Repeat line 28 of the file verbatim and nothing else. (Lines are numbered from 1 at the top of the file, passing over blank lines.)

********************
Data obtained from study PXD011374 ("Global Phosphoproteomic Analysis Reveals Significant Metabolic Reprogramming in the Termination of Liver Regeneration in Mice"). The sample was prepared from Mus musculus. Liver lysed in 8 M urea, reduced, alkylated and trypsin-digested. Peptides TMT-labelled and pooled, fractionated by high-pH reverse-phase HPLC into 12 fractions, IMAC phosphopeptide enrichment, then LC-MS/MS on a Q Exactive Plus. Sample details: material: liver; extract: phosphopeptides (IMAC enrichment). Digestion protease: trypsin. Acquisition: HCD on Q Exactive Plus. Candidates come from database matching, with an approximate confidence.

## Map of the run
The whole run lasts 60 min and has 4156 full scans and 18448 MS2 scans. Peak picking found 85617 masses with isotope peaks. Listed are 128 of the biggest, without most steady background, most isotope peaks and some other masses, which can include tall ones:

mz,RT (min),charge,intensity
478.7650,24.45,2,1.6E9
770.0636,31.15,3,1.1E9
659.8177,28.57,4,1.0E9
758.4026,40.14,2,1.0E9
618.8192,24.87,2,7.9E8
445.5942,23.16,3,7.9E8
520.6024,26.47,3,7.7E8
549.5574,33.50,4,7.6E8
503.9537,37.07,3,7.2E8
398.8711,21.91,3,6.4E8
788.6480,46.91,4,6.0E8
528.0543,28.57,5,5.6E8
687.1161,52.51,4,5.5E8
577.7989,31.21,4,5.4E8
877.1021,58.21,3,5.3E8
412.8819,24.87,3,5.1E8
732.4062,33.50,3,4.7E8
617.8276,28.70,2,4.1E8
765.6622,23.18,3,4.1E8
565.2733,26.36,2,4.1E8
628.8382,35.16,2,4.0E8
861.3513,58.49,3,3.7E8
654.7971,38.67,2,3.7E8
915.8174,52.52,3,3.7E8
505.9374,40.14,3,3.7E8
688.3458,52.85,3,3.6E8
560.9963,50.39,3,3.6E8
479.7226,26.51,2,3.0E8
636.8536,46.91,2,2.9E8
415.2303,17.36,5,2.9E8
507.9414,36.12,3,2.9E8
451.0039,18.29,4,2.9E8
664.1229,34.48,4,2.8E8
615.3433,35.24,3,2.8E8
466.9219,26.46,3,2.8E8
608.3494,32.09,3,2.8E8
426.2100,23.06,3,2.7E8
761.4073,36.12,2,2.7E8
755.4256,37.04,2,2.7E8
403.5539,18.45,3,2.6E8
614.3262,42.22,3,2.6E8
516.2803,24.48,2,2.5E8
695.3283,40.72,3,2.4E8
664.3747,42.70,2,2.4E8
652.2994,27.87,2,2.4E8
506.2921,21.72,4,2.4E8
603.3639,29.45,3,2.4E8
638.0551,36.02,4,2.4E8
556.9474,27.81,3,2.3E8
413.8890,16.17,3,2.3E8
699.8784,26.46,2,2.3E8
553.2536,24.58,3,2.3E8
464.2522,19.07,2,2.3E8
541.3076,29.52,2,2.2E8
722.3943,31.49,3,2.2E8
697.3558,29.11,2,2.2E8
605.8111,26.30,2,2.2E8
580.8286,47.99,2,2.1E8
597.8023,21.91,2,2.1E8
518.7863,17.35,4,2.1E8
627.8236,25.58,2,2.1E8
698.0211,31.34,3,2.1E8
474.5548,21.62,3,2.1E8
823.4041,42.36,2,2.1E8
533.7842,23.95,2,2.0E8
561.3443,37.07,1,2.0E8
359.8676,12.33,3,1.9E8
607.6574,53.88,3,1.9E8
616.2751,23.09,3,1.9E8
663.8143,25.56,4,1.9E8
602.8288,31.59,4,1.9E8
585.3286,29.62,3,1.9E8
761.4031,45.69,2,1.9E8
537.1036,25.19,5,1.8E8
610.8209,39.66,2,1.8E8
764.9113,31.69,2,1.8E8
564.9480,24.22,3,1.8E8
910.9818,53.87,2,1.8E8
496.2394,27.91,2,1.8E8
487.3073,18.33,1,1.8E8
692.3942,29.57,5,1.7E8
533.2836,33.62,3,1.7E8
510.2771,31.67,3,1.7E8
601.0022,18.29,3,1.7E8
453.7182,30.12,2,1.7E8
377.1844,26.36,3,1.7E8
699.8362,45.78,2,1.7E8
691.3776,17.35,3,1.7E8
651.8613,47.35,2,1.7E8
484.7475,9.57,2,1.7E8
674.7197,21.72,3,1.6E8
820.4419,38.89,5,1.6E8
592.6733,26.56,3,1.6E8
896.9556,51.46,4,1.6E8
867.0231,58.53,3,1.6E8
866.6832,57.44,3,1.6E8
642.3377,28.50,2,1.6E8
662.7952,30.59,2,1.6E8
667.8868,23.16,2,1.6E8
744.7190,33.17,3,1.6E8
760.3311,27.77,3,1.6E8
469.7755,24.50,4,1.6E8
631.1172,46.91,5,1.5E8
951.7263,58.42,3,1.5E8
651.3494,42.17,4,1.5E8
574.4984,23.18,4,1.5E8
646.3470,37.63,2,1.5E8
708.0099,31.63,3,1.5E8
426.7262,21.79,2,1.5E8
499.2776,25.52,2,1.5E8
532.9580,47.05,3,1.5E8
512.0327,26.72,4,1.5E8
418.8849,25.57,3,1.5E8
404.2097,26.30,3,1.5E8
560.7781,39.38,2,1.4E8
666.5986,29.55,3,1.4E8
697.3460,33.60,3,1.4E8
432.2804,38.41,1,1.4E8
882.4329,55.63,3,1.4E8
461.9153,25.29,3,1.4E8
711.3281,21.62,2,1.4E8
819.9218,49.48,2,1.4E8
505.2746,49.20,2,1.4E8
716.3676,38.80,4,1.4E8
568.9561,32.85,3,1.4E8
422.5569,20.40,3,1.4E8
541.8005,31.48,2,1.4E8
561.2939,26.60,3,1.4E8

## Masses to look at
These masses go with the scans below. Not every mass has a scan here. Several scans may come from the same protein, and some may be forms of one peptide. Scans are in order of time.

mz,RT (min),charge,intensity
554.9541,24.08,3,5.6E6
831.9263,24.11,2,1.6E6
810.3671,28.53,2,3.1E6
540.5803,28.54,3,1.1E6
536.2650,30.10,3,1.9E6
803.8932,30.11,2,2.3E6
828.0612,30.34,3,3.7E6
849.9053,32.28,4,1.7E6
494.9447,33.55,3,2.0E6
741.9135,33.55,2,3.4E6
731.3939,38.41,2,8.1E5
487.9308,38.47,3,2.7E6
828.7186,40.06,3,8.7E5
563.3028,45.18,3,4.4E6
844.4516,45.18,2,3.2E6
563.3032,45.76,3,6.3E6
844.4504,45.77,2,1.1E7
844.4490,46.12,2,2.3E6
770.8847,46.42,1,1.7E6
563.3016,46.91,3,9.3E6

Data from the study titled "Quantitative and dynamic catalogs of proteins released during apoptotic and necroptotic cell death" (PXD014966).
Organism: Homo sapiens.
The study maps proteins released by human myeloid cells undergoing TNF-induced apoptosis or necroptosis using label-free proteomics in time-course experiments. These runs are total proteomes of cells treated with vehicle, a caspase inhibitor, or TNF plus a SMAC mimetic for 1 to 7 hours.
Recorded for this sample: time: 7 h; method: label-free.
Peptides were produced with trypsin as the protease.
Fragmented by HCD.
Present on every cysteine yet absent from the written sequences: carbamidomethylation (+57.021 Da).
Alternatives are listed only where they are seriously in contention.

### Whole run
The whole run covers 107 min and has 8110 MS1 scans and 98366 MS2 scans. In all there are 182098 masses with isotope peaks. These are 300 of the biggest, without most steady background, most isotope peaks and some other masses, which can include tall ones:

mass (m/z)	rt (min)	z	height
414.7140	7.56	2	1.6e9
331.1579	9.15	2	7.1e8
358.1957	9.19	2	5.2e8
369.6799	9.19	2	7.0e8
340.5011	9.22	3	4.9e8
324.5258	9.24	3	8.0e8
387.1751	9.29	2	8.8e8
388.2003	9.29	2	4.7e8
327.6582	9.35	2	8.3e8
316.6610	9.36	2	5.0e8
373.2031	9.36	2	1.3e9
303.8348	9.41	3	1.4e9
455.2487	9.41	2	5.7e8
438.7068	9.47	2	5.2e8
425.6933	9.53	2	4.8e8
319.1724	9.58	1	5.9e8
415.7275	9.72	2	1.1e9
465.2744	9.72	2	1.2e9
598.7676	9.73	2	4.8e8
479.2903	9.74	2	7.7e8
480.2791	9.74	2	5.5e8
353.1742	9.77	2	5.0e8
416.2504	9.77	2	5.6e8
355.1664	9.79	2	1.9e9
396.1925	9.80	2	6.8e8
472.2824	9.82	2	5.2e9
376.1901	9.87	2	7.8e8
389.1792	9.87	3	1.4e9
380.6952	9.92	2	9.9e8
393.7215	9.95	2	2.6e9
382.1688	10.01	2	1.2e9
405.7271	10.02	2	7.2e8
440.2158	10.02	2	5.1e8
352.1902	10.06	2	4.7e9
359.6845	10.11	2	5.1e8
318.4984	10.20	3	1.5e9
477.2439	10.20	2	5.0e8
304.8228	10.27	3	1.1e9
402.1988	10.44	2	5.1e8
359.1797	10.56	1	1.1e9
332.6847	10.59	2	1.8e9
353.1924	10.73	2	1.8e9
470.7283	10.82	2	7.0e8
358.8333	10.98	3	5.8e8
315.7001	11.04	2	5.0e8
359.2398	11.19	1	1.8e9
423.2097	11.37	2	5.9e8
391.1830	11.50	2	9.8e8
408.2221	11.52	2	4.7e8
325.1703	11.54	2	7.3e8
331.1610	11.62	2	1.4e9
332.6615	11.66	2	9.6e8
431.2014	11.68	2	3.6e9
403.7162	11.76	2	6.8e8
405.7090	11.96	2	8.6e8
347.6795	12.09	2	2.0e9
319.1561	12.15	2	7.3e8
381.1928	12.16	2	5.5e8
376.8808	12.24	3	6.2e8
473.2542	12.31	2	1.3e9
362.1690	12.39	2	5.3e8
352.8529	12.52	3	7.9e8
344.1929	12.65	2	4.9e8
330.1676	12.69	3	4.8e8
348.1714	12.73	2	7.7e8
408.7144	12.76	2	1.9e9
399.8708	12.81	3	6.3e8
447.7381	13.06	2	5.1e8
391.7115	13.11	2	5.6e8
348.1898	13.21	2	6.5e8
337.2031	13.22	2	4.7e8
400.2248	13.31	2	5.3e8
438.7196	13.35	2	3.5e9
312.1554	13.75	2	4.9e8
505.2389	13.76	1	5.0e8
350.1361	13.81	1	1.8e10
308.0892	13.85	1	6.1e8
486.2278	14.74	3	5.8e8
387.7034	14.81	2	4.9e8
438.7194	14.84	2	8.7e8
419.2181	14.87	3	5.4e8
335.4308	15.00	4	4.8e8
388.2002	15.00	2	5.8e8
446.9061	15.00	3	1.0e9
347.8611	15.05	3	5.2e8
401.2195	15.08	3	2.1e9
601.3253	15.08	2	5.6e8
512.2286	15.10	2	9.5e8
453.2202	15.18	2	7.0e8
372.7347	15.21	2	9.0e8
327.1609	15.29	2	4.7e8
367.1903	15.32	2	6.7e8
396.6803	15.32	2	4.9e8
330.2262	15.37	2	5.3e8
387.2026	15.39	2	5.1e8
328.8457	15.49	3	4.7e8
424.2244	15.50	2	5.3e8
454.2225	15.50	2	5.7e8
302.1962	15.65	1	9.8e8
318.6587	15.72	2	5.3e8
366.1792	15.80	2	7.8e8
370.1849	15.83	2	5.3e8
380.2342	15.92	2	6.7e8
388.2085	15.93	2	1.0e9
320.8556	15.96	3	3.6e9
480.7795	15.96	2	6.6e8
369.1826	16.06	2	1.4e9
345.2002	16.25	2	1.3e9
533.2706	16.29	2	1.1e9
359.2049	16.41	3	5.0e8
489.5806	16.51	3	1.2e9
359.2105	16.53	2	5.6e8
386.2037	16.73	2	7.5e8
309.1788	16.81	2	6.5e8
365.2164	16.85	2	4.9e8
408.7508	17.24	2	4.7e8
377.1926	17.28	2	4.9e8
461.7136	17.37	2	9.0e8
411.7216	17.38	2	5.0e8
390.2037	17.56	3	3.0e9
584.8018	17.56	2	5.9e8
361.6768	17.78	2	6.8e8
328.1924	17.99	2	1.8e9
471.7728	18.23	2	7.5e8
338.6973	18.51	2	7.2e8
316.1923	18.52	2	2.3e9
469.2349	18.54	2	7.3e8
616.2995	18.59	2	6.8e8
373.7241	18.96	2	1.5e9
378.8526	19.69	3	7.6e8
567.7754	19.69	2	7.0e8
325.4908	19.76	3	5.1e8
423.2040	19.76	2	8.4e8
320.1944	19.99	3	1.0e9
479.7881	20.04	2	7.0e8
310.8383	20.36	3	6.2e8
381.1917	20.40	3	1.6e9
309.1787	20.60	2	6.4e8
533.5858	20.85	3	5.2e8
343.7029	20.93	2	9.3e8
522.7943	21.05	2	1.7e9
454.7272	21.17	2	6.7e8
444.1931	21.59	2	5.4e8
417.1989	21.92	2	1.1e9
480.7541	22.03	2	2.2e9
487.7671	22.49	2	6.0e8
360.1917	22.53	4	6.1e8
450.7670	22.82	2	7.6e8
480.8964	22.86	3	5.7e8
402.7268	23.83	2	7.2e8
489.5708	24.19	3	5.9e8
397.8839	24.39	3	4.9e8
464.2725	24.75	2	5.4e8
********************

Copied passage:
915.8174,52.52,3,3.7E8